Guy says: ... maybe it's time to recommend using the Manual transaction mode only and the removal of Automatic mode. This would pave the way for removing the transaction and regeneration attributes all together.
Jeremy says: I personally never use automatic transaction mode, but I do use both the manual and read-only ones.
It would actually be interesting to know the exact difference between an external command using read-only mode and one using manual without opening any transactions.
Arnošt says: I believe I said it publicly before, but probably not on this blog yet:
First of all, Automatic Transaction Mode is considered obsolete, and we (Autodesk.Revit) do not recommend using it for new external applications. It only exists to ensure compatibility with older applications. The Automatic mode has many limitations (for what an external command can or cannot do), while it has virtually no benefits whatsoever. It is likely it will go away in some future release of Revit.
Read-Only transaction mode does two things (well, it's one thing, really, but I'll split it):
- For one, the command using it cannot have any transactions and may not call any methods that modify a document, directly or indirectly, or even temporarily.
- Secondly, while this external command is being executed, nobody else is allowed to modify the document or have a transaction either; that includes Revit itself, but also applies to other applications that might be invoked through events (for example).
All this basically guarantees that during the entire execution of the external command the current models all remain unmodified.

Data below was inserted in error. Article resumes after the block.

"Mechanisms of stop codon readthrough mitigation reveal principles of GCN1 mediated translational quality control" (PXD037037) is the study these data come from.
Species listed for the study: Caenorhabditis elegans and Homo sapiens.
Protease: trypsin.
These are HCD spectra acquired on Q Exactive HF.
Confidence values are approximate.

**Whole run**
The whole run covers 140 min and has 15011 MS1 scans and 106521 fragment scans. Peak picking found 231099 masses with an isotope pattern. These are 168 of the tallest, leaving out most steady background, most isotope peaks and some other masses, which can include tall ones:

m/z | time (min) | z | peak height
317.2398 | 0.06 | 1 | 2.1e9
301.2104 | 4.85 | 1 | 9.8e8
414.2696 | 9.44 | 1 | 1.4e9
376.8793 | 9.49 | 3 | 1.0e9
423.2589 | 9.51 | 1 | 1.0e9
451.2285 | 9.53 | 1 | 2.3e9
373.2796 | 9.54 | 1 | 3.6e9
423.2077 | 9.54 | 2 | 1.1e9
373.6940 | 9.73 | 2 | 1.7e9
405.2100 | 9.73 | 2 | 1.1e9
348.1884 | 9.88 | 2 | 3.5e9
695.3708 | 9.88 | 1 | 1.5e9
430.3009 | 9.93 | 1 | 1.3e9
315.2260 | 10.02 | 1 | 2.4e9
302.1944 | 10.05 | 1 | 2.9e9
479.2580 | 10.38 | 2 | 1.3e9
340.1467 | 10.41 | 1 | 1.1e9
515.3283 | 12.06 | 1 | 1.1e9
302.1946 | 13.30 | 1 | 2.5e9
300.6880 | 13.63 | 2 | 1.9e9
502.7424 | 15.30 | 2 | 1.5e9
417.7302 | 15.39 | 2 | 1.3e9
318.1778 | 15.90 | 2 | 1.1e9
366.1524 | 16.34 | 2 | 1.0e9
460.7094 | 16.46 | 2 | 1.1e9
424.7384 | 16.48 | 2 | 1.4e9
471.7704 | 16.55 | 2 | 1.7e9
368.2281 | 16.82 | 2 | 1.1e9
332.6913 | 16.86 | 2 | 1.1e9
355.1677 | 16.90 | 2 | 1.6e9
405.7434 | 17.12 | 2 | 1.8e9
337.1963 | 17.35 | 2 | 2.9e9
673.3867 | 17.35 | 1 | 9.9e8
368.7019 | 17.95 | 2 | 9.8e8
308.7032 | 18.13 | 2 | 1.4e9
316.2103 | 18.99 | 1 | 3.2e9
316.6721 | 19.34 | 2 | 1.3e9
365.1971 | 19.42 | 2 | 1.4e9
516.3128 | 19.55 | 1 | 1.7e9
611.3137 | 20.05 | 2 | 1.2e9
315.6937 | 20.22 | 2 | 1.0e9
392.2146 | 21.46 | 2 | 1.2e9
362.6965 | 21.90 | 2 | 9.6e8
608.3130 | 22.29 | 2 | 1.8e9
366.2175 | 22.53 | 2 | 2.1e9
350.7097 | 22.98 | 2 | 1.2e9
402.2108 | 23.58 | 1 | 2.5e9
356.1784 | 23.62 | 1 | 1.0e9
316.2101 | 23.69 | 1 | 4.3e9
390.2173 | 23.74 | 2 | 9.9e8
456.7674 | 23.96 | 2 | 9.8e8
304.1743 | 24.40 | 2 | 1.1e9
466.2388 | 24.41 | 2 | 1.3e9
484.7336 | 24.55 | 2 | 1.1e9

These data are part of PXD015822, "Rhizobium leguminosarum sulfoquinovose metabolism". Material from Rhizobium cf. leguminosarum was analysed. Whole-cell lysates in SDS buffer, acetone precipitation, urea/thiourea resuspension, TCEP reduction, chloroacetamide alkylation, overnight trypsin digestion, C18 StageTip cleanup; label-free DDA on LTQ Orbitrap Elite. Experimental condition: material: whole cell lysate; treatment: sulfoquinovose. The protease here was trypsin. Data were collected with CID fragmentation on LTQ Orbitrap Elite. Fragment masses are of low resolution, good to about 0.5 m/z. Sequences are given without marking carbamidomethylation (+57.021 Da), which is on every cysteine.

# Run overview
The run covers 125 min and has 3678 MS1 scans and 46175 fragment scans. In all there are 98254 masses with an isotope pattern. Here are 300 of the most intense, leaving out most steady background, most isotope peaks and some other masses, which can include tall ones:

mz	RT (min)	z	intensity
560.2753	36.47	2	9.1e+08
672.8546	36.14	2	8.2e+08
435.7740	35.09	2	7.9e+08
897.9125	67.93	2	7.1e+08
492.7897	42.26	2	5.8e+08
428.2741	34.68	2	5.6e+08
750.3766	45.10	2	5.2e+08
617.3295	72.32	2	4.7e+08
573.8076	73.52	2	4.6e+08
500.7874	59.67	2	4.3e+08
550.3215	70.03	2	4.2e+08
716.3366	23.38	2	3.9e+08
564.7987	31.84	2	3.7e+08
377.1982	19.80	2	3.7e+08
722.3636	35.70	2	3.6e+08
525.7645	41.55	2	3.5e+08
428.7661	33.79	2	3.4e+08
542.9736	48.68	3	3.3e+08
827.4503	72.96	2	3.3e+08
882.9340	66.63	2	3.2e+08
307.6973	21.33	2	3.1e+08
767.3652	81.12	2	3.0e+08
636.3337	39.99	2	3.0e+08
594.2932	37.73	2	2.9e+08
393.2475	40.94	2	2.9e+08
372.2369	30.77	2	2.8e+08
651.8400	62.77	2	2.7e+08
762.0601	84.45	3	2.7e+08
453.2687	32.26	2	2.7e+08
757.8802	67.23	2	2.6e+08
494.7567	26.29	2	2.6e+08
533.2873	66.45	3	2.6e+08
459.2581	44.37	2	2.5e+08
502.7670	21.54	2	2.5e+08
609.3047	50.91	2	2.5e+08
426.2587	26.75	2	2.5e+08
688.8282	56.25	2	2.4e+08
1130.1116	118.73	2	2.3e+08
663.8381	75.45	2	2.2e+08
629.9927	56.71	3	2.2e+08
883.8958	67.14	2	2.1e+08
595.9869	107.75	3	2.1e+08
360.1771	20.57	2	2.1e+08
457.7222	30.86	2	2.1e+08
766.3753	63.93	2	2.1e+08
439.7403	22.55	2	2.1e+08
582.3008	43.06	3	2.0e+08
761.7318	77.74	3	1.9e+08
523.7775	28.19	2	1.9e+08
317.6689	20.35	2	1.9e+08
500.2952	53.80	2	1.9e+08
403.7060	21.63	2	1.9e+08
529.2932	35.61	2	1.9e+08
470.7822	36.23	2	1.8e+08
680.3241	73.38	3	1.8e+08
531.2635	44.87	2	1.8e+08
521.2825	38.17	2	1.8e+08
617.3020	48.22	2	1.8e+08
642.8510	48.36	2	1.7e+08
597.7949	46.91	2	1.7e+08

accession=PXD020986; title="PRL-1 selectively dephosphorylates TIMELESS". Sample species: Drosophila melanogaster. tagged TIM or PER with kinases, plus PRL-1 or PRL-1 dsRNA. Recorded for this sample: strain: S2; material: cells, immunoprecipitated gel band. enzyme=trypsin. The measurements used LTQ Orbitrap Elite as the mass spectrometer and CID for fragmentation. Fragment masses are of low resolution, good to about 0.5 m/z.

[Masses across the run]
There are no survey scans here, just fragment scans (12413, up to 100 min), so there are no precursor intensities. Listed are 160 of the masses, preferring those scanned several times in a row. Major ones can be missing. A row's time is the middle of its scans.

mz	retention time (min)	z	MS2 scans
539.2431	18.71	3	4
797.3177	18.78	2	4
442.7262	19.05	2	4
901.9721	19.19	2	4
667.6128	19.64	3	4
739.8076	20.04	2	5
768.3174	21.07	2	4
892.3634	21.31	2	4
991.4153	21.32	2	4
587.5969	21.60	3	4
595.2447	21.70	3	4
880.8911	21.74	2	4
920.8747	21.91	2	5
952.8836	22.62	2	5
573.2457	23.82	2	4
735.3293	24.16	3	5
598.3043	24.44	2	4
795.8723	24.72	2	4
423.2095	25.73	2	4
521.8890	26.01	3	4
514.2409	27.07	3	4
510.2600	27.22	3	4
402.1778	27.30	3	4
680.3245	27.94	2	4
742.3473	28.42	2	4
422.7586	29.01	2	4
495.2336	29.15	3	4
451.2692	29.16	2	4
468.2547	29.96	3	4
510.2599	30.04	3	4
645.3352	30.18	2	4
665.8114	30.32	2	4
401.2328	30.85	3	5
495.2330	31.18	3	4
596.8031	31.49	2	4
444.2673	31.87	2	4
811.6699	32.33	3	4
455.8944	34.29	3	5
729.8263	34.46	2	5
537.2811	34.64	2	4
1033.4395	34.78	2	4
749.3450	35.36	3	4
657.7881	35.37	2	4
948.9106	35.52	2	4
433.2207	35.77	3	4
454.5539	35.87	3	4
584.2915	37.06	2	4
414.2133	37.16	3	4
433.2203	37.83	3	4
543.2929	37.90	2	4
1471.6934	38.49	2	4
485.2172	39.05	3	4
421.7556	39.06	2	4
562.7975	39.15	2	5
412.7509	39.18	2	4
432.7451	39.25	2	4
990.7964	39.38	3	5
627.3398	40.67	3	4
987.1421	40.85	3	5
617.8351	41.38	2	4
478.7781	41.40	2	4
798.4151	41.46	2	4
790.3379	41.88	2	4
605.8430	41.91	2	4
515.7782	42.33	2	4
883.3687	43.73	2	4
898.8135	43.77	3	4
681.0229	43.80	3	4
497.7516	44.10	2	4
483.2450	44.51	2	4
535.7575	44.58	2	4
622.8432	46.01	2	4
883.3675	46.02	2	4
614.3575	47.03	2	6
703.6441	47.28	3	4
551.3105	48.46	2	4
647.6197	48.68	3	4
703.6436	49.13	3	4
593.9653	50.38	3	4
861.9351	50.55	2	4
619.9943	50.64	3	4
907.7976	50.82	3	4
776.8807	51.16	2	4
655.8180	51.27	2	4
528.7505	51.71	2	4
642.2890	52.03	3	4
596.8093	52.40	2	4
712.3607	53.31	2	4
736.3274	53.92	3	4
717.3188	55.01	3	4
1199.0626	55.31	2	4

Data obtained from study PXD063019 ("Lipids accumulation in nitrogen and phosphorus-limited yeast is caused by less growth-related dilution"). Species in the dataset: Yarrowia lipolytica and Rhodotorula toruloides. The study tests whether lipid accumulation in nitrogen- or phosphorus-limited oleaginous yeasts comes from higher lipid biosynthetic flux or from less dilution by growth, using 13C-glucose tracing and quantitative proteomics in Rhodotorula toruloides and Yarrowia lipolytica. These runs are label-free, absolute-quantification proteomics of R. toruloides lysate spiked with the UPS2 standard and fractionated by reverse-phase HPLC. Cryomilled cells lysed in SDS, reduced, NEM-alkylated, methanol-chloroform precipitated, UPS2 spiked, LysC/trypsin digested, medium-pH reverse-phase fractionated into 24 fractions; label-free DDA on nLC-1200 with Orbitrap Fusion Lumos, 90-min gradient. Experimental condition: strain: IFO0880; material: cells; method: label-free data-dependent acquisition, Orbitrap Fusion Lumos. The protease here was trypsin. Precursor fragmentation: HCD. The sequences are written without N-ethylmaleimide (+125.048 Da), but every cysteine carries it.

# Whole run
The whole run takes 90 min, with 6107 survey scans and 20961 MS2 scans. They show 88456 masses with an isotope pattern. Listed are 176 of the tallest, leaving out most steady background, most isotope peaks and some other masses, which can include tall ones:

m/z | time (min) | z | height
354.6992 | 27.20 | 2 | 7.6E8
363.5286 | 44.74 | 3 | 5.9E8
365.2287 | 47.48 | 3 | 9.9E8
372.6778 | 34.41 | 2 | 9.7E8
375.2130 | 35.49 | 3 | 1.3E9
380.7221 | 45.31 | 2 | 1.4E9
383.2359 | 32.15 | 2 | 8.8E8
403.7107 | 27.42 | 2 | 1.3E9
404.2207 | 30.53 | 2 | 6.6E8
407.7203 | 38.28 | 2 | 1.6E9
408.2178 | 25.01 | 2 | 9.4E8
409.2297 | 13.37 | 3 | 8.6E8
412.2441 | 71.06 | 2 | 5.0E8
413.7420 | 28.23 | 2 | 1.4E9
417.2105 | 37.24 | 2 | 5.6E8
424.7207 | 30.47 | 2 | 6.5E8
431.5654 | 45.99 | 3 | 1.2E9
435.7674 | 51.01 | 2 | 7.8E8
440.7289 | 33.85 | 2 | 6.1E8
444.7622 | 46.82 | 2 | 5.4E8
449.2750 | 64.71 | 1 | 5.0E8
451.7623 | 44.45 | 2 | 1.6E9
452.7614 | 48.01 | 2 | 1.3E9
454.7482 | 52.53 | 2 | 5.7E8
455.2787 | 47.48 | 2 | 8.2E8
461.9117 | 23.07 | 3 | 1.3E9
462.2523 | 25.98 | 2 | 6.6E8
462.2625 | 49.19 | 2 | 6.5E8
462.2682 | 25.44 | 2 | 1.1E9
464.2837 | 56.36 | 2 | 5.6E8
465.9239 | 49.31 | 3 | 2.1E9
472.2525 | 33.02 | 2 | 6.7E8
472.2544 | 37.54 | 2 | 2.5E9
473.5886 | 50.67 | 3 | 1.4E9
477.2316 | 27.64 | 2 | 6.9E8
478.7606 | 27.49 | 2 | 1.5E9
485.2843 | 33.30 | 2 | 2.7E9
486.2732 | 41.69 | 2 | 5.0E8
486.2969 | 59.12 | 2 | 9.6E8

Guy sums up enthusiastically: Yes, I've been a manual transaction person for a long time.
For various reasons, this enjoyable and thought provoking discussion has accelerated a process I have been slowly going through since the R13 alpha's. The richness of the R13 API effected a rethink, and issues such as transactions/exceptions, which I'll admit I hadn't changed my approach to for a very long time, are triggering more fundamental changes in attitude to the API.
I'd have to say compared to the R8 API I first played with a very long time ago, the speed, stability and functionality possible now is quite stunning. And thinking why these scoping and other changes could be happening is making me rather excited.
With Win8/WinRT/iOS/mobile etc., though, apart from keeping it all logically in my brain it all makes for exciting times as a programmer, even if there aren't enough hours in the day ;-)
Jeremy replies: Wow, yes, talking about cloud and mobile computing and enough hours in the day, have you looked at Kean's latest posts on creating a 3D Android viewer, calling a web-service from Unity, etc.?
Many thanks to Guy and Arnošt for this and all the other recent interesting discussions and insights!